Now that the legal text of the Transpacific Partnership Agreement (TPP) has been released it is time for a national discussion to begin. The new Liberal government has announced that there will be a ‘full and open public debate in Parliament’ regarding its terms. Much of the controversy has turned on questions of supply management and the auto sector. Yet there is much more in this pact that is not about trade and this includes conferring upon foreign investors special rights, many of which are well beyond those available under Canadian law. For investors making their home in TPP signatory countries outside of Canada, they are entitled to sue Canada for damages when their rights are adversely affected. Investors will make these claims before specialized tribunals composed of trade and investment specialists applying legal protections often having little or no connection to Canadian law. This is the controversial system of investor-state dispute settlement, what is called ISDS.
It is important to emphasize that we have not previously had this national discussion. The 1987 free trade election concerned the US-Canada free trade agreement, which did not include ISDS. It was with the advent of the North American Free Trade Agreement (NAFTA) that Canada followed the U.S. lead and adopted strict protections for investors that the U.S. had long touted as representing the content of international law. As of late, ISDS has been of some controversy in Europe, and elsewhere, resulting in the US-European Transatlantic Trade and Investment Partnership (TTIP). Negotiation over TTIP’s investment chapter was put on hold pending further consultation with disaffected governments. The European Commission has since revealed a proposal for a new investment court as a way of mollifying critics. There is even some doubt that a new U.S. president, if a Democrat, would invite Congress to ratify the deal.
The TPP’s investment chapter looks pretty much like most every other investment chapter signed recently by the United States. It is intended to set high standards for the protection of foreign investors by prohibiting governments from favouring their own nationals, or taking measures that significantly curb returns on investment, or that deny investors ‘fair and equitable treatment,’ an omnibus standard of protection that is continually evolving and expanding. On the other hand, the TPP text is, in regard to some matters, an improvement over previous texts like the one in NAFTA. Disciplines are refined, even curbed in some places. It is not enough, for instance, for an investor to claim that a government has taken action that is ‘inconsistent with an investor’s expectations,’ a ground that tribunals increasingly rely upon – though it has been entirely made up by them – in finding against states. Yet this still might be sufficient to justify an award of damages. There is an interpretive clause that declares that parties to the TPP are entitled to take measures ‘sensitive to environmental, health or other regulatory objectives.’ Though welcome, it hardly limits the power of investment lawyers and tribunals.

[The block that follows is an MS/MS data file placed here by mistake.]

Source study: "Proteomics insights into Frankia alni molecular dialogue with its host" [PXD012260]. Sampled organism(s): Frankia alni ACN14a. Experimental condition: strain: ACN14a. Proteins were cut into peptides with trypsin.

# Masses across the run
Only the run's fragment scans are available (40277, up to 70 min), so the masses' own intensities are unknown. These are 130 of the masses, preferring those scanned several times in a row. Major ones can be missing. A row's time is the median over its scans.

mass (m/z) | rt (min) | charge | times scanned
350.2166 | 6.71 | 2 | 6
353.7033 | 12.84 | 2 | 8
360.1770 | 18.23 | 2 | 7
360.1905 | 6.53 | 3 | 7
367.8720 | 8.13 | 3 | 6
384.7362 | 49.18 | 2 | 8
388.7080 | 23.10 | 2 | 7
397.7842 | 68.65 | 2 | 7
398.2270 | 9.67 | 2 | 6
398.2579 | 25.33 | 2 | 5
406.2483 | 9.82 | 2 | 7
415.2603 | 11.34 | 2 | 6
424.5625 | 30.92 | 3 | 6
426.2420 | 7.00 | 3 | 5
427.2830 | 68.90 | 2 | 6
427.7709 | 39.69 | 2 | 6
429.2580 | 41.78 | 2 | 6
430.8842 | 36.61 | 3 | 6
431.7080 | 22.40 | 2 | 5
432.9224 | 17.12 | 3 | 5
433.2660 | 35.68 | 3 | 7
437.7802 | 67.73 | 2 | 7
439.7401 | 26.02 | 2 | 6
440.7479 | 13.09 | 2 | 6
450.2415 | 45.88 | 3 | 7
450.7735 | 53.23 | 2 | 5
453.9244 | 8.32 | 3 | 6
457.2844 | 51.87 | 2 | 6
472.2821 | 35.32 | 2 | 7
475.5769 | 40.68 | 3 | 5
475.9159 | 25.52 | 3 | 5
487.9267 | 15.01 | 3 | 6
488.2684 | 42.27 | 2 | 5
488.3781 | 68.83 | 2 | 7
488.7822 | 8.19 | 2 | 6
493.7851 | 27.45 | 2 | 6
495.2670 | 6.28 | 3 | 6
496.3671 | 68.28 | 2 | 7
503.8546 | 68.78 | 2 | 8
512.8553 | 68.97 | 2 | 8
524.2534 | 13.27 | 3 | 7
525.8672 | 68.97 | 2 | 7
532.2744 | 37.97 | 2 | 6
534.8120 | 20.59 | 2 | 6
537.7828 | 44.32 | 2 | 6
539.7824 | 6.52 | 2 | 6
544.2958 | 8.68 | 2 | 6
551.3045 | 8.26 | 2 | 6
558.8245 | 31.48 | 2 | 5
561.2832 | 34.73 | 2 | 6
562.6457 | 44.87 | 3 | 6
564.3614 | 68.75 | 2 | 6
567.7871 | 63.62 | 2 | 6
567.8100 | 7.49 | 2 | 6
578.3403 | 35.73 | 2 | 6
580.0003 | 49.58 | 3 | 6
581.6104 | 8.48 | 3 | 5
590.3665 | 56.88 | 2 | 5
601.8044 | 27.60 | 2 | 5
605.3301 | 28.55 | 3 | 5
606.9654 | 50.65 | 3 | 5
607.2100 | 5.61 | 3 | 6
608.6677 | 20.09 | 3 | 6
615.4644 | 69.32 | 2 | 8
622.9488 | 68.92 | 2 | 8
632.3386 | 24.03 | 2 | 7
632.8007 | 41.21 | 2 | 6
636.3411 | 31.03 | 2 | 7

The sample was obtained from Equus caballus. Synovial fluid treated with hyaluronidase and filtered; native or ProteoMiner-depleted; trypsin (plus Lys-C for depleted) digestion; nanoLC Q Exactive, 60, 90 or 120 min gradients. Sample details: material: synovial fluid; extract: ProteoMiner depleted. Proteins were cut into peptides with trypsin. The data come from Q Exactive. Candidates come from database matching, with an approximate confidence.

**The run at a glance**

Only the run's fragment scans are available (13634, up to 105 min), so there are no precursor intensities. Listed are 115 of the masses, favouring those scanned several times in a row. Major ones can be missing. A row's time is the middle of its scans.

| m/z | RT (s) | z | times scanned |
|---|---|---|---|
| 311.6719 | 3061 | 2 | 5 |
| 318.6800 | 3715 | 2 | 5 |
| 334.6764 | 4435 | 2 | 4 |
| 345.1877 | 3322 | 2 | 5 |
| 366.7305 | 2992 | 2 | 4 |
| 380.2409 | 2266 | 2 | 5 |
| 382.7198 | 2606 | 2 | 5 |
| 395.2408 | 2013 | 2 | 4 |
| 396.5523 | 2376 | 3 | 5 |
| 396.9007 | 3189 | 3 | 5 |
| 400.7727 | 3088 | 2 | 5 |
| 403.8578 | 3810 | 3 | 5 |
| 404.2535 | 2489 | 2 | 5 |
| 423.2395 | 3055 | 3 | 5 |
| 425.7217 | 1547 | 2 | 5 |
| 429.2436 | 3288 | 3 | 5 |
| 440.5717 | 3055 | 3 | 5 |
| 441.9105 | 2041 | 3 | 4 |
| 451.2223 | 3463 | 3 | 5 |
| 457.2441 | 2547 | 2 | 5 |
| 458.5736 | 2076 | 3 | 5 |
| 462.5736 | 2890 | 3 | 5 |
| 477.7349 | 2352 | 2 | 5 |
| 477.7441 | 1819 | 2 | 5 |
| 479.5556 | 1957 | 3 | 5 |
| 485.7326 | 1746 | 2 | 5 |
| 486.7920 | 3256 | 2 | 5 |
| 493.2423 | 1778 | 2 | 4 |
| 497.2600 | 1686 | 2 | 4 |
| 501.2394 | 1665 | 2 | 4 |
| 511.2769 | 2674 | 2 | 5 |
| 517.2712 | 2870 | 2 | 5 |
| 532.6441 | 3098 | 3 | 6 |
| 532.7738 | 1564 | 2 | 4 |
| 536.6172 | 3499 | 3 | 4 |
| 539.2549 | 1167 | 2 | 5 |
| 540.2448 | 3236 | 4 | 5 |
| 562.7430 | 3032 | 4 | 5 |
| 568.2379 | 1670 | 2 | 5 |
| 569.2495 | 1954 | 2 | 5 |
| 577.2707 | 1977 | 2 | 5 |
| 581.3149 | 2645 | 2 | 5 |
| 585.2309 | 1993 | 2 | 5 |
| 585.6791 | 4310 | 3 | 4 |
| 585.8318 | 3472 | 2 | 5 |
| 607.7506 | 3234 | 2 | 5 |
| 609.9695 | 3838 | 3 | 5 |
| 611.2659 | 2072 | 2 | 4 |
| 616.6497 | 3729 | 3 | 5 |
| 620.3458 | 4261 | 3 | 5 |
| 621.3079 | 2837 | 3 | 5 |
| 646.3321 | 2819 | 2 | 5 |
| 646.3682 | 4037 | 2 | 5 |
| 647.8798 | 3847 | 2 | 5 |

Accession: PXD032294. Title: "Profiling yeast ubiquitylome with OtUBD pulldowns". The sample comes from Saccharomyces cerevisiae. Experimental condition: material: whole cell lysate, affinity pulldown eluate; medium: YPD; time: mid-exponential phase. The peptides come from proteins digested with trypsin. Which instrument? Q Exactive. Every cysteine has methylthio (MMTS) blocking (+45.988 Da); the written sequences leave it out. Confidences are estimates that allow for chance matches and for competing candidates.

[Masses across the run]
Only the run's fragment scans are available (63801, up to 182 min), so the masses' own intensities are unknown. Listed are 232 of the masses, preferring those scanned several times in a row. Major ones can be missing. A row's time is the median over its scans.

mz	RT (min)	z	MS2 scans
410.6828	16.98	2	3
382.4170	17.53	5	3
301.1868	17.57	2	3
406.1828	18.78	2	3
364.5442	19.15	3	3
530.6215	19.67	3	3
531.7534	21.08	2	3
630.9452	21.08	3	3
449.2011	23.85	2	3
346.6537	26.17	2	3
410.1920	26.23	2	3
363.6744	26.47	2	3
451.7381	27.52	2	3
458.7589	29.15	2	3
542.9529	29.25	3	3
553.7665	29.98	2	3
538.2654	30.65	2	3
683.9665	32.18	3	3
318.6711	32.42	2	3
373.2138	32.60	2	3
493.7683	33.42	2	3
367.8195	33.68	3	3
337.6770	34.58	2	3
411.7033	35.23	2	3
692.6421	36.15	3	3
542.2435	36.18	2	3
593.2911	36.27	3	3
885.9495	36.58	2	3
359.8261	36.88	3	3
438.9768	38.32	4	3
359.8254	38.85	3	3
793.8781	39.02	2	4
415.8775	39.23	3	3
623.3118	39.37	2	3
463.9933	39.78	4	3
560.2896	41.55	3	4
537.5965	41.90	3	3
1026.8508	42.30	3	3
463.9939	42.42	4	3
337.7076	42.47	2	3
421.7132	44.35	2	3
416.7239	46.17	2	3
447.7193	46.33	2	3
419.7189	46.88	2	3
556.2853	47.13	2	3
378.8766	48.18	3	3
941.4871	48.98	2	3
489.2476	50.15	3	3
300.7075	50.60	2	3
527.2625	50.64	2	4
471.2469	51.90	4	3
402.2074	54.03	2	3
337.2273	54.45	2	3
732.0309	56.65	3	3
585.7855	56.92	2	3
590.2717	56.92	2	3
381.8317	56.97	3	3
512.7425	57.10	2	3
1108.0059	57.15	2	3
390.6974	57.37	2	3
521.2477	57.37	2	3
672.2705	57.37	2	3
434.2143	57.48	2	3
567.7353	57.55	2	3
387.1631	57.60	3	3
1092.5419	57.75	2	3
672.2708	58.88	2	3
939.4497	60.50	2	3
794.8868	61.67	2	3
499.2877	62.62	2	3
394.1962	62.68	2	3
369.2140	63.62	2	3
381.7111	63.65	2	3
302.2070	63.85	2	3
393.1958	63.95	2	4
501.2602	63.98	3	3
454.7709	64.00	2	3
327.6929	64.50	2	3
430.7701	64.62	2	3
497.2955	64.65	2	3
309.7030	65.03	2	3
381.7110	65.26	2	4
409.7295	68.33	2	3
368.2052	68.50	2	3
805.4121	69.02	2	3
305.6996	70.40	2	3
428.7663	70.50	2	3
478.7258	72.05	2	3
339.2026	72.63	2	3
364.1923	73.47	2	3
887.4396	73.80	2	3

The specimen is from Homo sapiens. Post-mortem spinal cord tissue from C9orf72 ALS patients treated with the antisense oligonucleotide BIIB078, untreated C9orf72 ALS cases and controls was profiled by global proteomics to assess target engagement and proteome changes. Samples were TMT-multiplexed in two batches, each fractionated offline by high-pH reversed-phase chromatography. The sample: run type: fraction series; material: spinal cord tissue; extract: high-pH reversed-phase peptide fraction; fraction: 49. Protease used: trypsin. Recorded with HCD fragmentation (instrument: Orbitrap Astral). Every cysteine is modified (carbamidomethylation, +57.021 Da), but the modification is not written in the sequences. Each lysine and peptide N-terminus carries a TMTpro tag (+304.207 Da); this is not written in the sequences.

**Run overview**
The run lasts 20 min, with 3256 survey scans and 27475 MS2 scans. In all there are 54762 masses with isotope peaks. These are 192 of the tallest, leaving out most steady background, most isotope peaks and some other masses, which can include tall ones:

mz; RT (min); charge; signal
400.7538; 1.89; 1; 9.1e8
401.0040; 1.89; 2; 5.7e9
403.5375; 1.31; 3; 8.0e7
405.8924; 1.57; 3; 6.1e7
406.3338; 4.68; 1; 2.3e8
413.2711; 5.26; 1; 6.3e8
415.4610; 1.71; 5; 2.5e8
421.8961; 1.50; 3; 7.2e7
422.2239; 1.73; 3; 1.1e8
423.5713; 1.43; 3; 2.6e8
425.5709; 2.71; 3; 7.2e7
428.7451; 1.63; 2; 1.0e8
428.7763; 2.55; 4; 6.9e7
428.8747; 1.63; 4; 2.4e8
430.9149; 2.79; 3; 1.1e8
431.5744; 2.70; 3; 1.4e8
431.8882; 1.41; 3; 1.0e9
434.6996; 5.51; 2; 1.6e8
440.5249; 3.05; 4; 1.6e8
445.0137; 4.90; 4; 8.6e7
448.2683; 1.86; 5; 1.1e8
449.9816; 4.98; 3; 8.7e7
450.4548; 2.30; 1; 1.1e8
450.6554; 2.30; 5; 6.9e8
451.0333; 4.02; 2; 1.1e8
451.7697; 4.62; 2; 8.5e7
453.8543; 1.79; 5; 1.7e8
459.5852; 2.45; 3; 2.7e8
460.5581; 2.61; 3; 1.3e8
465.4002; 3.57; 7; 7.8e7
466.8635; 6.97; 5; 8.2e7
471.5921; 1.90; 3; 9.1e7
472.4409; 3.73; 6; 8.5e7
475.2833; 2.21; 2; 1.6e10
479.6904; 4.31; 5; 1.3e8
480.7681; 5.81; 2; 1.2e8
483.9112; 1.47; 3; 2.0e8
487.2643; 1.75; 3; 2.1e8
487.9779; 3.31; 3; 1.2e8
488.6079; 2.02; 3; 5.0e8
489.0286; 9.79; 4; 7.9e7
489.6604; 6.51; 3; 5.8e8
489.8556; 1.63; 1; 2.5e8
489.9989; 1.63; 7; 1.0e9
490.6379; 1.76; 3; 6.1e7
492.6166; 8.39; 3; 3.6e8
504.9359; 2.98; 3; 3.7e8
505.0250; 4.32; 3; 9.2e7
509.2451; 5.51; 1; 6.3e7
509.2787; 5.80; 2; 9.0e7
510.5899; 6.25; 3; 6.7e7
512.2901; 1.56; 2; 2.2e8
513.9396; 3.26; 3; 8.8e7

One of the principal problems with the new regime of investor rights is that it confers on an elite corps of lawyers – specialists in international trade law and investment law – enormous discretion. As the regime’s enforcers, investment tribunals have an immense amount of room to manouevre in determining whether governments have run afoul of treaty text. Take, for example, the recent tribunal decision in Bilcon which found the Government of Canada liable of having acted ‘arbitrarily’ for following the advice of an independent environmental review panel’s advice concerning the construction of a rock quarry and ferry terminal on sensitive shoreline of the Bay of Fundy. The panel recommended that the project not be authorized because of adverse environmental effects. The investment tribunal was of the view that the panel acted beyond its authority and that, moreover, the project should have received less environmental scrutiny, as had earlier approved projects in Nova Scotia. The investment tribunal’s findings of fact and law are entirely dubious. Indeed, a dissenting tribunal member declared that the majority opinion was disconnected from both Canadian law and international legal standards. It would, moreover, cast a chill on future environmental review.
So long as interpretation of this broad set of rights are left to a cadre of business lawyers – it is a highly lucrative field for the lawyerly set – this new legal regime is difficult to defend. As we go about engaging in a national conversation about ISDS, we should hear less from lawyers in this field, who have an interest in the maintenance and expansion of the regime, and more from folks working within the relevant policy domains that may be affected by investor rights – those working in the environment, health, and social policy fields. We should be informed about the relationship, if any, between signing these agreements and attracting new inward investment, a matter that is in some doubt. There is even the question of whether foreign investors are well served by this legal order and whether there might be some other, less costly and more efficient, way of addressing their concerns.
Investment lawyers and arbitrators argue there is no debate to be had, it is just common sense to sign these things. It is time, instead, for Canadians to think about whether this new legal order makes any sense at all.
David Schneiderman is a professor in the Faculty of Law, University of Toronto. He is the author of Red, White, and Kind of Blue? The Conservatives and the Americanization of Canadian Constitutional Culture.